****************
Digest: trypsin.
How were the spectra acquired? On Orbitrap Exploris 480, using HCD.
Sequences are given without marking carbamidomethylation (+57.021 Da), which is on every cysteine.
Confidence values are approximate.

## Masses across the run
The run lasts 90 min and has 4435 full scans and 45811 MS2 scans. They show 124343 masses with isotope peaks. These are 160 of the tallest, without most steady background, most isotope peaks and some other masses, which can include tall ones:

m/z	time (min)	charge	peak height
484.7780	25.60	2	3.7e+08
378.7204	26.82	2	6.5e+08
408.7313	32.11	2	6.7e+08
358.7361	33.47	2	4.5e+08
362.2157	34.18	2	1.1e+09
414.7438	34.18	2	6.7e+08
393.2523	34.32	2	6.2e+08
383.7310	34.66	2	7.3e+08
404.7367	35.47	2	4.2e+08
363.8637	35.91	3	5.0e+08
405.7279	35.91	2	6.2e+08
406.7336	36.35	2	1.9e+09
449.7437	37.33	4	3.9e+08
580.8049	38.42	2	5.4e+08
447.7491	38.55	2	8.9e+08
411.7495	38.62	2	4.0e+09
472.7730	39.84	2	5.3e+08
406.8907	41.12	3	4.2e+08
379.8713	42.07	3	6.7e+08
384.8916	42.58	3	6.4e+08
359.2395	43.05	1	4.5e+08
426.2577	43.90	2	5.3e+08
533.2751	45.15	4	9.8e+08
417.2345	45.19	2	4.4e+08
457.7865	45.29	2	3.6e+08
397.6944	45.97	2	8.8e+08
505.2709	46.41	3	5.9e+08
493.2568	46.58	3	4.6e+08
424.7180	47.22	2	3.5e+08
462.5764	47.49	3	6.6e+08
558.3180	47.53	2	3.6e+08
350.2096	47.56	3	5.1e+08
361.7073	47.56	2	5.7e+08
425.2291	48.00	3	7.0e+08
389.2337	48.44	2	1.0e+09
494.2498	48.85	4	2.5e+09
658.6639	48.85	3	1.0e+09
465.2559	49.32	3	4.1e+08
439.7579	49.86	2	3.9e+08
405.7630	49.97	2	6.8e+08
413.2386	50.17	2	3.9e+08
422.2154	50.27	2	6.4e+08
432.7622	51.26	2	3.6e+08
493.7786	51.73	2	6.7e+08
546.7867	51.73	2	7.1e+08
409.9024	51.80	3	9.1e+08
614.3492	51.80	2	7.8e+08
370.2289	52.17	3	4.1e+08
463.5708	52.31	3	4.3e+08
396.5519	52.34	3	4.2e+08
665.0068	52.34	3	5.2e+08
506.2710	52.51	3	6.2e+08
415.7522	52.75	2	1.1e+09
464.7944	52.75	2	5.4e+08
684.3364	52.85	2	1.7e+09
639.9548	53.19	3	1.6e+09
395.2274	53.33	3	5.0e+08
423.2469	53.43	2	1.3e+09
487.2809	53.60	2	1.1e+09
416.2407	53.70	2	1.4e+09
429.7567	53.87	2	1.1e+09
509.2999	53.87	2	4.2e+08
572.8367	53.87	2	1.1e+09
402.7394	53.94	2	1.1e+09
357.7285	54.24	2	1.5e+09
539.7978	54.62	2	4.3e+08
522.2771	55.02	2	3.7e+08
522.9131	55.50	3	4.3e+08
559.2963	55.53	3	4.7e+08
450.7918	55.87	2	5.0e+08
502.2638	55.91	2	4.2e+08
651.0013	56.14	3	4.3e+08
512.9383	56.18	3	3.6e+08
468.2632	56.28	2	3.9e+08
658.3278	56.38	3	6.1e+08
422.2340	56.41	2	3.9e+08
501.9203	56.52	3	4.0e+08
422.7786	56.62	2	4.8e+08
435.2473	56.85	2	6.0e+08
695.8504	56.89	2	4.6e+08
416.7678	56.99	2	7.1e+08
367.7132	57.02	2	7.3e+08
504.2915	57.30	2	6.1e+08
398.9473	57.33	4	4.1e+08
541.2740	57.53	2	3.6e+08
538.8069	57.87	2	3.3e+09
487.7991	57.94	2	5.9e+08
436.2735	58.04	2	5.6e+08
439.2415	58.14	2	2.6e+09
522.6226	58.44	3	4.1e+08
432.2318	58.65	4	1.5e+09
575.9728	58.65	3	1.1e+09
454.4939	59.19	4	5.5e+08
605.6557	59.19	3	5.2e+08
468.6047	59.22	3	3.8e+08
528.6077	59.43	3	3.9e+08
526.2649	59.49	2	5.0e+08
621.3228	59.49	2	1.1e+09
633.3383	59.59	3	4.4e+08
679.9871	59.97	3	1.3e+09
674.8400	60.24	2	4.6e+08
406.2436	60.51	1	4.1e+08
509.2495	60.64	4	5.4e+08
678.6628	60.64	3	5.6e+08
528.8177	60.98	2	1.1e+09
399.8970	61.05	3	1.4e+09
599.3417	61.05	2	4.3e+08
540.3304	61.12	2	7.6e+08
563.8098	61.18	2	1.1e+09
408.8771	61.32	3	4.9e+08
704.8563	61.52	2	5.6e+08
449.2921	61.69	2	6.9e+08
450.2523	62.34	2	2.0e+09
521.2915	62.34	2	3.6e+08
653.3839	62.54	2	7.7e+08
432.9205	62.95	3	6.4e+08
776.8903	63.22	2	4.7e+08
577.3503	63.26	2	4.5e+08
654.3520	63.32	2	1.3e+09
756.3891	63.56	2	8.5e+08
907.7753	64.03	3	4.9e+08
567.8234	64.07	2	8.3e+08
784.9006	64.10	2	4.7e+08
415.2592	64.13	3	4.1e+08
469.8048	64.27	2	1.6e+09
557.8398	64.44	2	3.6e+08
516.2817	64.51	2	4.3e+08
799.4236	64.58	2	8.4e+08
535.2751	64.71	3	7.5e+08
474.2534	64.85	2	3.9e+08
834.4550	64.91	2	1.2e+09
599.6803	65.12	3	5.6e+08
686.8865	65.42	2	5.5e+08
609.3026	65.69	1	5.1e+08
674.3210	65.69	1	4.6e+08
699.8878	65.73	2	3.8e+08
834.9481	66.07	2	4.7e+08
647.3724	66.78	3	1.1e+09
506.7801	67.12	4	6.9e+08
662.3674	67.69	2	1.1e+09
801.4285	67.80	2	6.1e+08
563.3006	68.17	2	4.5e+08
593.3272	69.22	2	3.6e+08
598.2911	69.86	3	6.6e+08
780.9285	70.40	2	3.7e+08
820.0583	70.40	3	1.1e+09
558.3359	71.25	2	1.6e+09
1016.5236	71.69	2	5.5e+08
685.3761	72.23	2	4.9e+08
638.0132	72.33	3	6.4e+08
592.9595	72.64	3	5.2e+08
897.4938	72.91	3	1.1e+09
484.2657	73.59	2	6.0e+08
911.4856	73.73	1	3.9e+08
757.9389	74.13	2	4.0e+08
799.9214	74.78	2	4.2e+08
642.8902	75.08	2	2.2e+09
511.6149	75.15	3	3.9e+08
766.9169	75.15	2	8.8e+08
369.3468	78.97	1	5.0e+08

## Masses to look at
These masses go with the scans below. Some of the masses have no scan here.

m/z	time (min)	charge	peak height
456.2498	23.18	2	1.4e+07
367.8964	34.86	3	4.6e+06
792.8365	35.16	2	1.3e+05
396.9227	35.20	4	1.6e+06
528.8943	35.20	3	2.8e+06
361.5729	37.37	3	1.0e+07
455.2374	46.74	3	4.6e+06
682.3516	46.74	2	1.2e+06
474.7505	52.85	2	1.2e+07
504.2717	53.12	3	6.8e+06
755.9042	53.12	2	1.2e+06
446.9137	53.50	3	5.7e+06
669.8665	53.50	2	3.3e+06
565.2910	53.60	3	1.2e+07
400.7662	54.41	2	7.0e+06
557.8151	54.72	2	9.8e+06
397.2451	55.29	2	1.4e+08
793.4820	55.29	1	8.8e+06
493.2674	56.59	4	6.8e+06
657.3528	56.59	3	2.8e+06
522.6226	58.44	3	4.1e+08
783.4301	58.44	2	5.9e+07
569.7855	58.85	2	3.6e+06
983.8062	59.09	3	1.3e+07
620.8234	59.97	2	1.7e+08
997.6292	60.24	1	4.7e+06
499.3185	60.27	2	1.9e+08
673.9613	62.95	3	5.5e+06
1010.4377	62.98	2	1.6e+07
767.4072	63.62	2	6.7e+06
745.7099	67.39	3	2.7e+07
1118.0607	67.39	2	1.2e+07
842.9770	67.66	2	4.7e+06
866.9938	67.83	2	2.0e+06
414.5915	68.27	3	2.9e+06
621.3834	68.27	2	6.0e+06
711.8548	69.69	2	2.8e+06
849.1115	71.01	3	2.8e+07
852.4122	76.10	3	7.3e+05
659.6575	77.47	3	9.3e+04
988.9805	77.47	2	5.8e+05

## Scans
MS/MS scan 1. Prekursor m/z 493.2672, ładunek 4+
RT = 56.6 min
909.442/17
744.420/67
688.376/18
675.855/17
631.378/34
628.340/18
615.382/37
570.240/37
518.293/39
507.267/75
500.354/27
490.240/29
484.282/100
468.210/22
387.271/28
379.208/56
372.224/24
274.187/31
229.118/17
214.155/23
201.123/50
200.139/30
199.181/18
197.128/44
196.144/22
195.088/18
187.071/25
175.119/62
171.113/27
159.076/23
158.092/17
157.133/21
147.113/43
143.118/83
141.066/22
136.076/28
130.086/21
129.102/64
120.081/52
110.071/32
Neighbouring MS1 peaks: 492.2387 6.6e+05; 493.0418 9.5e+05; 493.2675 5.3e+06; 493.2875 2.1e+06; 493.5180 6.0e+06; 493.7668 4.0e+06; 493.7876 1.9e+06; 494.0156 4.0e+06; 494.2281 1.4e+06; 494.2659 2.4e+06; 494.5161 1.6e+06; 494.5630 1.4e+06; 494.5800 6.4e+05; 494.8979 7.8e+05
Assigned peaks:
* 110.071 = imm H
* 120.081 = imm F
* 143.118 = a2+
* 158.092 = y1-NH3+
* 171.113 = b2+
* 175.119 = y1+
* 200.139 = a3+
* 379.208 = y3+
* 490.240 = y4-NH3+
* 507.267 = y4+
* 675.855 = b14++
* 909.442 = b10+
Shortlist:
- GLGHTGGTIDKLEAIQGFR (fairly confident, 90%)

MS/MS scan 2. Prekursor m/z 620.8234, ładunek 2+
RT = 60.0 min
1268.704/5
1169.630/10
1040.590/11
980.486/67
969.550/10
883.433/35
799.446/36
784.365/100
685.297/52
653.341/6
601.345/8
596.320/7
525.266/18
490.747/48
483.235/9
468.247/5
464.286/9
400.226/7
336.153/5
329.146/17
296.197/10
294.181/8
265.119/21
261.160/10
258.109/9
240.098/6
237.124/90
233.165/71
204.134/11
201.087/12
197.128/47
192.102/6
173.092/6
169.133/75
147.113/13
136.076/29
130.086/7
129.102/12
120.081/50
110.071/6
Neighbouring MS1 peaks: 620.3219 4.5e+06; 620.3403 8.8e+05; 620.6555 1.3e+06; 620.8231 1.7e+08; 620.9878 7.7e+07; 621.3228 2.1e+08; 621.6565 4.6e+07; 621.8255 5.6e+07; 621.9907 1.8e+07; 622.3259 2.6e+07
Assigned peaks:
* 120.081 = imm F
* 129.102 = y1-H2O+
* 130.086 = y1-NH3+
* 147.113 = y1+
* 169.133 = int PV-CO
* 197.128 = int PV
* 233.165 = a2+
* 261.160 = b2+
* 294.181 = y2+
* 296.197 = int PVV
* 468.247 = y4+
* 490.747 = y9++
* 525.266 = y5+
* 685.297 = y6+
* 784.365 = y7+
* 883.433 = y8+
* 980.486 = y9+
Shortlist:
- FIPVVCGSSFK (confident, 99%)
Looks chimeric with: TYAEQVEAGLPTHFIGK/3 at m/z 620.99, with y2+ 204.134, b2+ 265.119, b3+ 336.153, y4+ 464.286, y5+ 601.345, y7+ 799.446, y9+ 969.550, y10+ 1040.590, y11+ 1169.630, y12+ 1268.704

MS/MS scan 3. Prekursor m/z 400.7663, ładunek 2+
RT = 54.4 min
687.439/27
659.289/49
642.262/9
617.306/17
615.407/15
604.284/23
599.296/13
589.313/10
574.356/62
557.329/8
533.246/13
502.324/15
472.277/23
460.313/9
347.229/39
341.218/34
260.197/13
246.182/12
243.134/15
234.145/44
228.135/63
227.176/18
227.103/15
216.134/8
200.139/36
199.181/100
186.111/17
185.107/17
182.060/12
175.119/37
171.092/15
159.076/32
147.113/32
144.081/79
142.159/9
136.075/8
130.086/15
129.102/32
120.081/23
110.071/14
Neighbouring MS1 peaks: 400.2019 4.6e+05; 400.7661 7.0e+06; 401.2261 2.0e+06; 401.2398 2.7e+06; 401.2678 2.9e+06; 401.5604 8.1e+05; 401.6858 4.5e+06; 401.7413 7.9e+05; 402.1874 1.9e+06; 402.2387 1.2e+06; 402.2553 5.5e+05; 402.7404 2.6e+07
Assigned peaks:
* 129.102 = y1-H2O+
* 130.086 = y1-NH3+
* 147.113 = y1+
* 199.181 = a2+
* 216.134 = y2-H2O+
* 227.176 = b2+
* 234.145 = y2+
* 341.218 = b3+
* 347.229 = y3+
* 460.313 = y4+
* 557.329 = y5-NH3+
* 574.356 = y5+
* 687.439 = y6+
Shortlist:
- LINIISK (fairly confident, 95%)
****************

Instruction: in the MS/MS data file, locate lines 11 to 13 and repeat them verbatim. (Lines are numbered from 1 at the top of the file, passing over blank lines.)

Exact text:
358.7361	33.47	2	4.5e+08
362.2157	34.18	2	1.1e+09
414.7438	34.18	2	6.7e+08